Mai Chisamba, I hope I find you well. I am 23 years old and still single. I am in a relationship with a 24-year-old guy who is unemployed. We are very much in love and I do not mind doing whatever he wants.
I am a personal assistant to my boss at a private company. I am comfortable and kumba I contribute here and there. My boyfriend has never worked, although, he is educated. It breaks my heart when my mother describes him as rovha rako. Iwo mabasa acho kusina.
We talk about the future and marriage, it is unfortunate we cannot put a date to this because of his situation. The problem is there is a certain divorcee and father of one who is proposing love to me but I just do not have feelings for him.
He drives a nice car and he is employed and quite presentable. My mother is pushing me to go for this guy but I am just cold towards him. She has gone a step further to report this to tete my father’s sister and now it is like a tag team.
Tete has said ndine shavi rehurombe rekuda kudyiwa mari nerovha. This guy has recently started staying in our neighbourhood and tete is already calling him babamudiki.
When I buy gifts or give money to my boyfriend it is not as if ndiri kunyengerera I do it with all my heart and out of love. Tete was saying uchachemberera pamusha by the time my boyfriend gets a job I will be too old. Please help me because everyone now thinks that I am chasing the wind.
When you are in a situation like mine that is when one hates tutsika twemangamanga twekuti my man has to pay lobola. I love him so much if I had my own way I would go and spend the rest of my life with him for free. I am not for sale. Should I fall for the other guy because he is rich in their eyes?
I am just fed up. Should I marry this guy before I get too old?
I am very well thank you for asking. I think your family is working on a technicality; what age is too old? And too old for what? It seems now most people are getting lost they do not know what marriage is about.
It is a lifelong companionship based on genuine love. If marriage is based on looks, riches, age or any other reason that is not love then chances of it surviving are very slim. You are in a relationship you are happy with that is a big plus. Your mother is very unfair to this guy.
She is calling him names, the fact that he is not working should not be used to humiliate you. He is educated as you say that is the best foundation in life, the tables can change at any moment.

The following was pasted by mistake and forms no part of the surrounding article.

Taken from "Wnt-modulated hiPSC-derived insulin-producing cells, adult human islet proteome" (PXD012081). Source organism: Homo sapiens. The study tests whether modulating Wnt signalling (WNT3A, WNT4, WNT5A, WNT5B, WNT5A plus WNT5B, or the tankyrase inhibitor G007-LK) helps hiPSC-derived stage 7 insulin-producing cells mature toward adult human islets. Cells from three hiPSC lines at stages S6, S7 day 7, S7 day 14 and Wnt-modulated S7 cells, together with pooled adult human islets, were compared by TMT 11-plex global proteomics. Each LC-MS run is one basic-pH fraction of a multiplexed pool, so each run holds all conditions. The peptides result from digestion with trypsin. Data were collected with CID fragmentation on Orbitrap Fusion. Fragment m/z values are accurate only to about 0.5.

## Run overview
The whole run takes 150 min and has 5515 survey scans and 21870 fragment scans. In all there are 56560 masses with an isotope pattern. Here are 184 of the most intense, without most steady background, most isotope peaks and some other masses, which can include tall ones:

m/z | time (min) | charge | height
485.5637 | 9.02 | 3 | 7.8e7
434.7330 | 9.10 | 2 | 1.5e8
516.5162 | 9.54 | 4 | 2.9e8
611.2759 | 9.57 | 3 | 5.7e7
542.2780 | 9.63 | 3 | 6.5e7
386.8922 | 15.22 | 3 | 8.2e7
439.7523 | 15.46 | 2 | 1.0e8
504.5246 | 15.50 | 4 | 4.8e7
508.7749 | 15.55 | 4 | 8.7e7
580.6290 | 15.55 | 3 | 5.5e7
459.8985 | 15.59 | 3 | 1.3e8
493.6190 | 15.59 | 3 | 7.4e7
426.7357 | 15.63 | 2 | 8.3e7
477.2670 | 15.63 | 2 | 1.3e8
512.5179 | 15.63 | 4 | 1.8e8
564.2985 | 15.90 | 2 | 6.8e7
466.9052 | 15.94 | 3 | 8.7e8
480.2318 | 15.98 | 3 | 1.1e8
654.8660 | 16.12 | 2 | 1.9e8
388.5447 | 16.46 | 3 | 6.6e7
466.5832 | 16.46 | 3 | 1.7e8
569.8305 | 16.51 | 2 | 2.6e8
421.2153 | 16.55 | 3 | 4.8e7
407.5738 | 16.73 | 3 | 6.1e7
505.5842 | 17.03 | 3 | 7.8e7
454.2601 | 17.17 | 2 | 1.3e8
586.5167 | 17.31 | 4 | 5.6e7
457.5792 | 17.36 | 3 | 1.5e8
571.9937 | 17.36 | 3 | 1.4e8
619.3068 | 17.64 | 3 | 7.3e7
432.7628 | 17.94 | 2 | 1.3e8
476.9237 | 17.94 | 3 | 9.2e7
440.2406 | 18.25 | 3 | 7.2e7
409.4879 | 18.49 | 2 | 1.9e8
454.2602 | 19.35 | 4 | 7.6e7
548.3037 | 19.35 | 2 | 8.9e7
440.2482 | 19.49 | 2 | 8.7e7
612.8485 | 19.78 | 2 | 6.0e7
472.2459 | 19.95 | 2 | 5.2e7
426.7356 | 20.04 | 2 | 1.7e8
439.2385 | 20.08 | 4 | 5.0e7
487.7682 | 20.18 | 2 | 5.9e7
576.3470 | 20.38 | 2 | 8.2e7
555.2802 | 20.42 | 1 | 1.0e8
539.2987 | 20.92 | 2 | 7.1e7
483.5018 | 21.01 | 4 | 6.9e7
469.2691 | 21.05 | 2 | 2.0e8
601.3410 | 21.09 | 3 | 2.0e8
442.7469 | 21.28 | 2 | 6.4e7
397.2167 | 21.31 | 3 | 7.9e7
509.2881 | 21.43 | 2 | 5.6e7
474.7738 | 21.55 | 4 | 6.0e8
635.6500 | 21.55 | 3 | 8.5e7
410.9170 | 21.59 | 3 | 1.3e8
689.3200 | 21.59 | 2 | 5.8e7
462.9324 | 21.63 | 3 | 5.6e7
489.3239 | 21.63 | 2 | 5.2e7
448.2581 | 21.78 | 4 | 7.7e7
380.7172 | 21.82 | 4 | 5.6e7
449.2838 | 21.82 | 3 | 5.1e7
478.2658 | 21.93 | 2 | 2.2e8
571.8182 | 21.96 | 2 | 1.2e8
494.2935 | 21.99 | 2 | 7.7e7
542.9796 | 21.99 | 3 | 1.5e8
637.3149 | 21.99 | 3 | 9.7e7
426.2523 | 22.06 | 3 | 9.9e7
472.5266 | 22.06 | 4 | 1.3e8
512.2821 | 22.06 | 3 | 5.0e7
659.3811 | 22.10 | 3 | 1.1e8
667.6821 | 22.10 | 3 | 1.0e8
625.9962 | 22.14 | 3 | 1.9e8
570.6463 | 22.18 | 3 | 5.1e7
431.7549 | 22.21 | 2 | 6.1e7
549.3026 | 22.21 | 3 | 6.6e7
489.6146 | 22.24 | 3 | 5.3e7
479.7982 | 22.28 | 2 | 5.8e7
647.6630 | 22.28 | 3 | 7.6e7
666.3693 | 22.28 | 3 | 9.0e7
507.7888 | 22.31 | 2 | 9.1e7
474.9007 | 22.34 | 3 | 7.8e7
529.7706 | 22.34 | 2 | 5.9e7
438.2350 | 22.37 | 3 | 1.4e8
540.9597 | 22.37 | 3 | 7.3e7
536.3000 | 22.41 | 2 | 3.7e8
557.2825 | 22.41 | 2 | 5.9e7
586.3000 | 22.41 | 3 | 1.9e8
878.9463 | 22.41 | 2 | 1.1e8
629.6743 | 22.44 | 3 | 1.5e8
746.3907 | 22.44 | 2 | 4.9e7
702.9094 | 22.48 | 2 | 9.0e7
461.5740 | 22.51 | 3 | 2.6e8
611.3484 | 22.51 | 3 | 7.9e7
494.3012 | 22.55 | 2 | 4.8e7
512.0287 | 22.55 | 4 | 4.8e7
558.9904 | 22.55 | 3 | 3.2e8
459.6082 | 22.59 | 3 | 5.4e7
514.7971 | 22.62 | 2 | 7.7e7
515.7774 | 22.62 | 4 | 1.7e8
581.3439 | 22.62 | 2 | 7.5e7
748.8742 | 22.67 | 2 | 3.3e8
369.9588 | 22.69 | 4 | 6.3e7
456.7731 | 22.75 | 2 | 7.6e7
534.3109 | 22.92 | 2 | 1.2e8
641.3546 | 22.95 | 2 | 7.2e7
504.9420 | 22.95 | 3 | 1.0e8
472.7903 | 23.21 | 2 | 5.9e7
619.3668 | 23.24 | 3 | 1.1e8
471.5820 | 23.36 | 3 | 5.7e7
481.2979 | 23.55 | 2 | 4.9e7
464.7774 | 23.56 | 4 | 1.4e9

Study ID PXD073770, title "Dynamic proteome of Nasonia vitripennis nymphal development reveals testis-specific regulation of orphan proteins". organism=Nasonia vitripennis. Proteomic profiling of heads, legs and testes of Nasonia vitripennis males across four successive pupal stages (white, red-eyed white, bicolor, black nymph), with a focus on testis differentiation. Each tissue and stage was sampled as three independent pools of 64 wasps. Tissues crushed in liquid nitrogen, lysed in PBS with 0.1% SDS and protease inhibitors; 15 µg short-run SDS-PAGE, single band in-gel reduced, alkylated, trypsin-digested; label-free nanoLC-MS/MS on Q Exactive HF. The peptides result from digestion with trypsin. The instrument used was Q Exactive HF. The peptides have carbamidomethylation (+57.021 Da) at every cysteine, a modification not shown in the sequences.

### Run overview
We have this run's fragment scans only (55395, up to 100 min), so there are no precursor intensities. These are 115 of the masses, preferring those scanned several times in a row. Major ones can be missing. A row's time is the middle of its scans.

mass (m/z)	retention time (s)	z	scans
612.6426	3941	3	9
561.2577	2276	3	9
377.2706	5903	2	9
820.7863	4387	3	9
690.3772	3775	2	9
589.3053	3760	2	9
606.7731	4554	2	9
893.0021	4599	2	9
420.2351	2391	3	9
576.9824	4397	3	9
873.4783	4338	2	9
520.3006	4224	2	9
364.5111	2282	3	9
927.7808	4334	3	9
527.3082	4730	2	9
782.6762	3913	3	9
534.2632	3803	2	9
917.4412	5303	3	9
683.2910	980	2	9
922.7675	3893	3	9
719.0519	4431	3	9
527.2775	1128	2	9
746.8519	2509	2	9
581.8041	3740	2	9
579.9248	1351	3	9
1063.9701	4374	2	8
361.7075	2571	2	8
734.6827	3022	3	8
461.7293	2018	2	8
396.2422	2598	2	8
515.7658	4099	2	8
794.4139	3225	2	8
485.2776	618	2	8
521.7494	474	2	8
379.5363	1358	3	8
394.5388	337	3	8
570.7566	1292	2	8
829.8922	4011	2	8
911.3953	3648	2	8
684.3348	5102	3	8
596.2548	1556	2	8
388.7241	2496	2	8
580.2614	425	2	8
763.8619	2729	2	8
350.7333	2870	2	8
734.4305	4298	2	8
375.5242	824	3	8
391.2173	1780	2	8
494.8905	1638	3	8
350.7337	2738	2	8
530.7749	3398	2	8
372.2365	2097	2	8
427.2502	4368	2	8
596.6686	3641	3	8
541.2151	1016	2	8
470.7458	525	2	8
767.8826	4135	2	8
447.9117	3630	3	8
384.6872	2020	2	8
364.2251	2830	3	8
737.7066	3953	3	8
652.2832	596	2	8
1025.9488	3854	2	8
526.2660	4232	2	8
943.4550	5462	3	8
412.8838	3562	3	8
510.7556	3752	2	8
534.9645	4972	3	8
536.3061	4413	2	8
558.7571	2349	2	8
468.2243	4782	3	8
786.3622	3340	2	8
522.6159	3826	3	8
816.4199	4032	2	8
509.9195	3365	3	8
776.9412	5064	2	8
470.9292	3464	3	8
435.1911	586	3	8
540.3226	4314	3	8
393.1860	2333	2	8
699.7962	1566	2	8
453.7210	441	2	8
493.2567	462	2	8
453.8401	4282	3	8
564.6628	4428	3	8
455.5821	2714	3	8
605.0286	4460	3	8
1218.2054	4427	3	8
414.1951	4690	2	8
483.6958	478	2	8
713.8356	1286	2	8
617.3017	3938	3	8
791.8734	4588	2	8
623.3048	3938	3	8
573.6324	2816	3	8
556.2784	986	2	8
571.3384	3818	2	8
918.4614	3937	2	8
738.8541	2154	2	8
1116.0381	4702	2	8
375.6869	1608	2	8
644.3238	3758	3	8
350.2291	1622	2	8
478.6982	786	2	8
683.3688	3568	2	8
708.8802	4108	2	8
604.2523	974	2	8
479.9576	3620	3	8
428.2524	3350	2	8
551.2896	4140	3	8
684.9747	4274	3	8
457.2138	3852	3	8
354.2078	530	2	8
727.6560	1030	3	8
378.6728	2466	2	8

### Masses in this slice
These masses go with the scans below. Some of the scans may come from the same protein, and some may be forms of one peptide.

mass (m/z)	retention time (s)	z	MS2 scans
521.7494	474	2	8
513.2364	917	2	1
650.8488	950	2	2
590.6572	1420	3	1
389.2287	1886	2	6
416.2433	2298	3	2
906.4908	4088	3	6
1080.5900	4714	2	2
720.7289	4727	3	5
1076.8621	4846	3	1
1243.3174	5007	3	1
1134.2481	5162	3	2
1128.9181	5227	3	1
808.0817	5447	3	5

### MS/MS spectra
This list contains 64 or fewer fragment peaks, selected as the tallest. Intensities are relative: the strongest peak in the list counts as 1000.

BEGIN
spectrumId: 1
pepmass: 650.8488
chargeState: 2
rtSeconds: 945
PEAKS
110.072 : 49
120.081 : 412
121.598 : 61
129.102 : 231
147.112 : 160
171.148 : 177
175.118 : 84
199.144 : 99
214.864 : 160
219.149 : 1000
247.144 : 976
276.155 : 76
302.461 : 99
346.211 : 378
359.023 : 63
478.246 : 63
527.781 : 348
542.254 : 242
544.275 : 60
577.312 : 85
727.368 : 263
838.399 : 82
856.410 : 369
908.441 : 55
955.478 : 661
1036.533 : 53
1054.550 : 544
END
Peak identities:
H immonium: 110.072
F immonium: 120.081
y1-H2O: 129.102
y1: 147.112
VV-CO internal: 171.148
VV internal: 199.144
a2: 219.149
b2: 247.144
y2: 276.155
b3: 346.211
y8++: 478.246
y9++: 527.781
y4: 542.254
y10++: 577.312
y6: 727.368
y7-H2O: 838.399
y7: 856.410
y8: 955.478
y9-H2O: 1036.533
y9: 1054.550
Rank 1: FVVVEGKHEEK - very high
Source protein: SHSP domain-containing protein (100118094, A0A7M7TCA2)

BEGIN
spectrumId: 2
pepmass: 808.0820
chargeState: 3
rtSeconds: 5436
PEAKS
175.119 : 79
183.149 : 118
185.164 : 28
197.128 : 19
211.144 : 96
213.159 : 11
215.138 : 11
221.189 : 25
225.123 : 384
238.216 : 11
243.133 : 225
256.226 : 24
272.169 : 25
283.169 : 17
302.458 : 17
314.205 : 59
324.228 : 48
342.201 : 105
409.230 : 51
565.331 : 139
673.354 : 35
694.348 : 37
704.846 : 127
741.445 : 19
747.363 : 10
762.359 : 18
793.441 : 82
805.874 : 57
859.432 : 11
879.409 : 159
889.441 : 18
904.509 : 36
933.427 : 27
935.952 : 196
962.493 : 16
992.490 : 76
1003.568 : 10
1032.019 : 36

Rovha is not his name it is only the situation he finds himself in because of our economy. That is not his own making. The guy they are pushing you to fall for is new in your neighbourhood. The fact that he is divorced has to be established whether it is true or not.
He is a father of one and already has broken his vows why? Where is the mother of the child and what is the arrangement between them for the child? Is their divorce legally through?
There are so many questions that need to be answered before this guy can be considered. You are a major according to the law you can decide what you want to do with your life but we are people with a culture that moulds us.
Our culture demands that your husband pays lobola in order for him to be accepted by the clan. Do not look down upon this. It is just unfortunate that the man of your dreams is not financially sound otherwise hatusi tutsika twenhando.
Amai and tete are really pushing it and some of the things that they are saying are very untoward. Hapana shavi rehurombe apa kana kuchemberera pamusha.
People should learn to respect God’s time. I always say no one can fast forward or rewind it. My advice is that people should marry for love only. Continue with the man of your dreams and pray about the situation now and it shall be well.
Parents and elders out there please do not mislead the youth by considering tangible assets that can be lost instead of real and true love.
When you give whole heartedly nyaya yekudyiwa haimbofungika. Instead of just giving your boyfriend balance your act and also think of family and friends. I wish you all the best.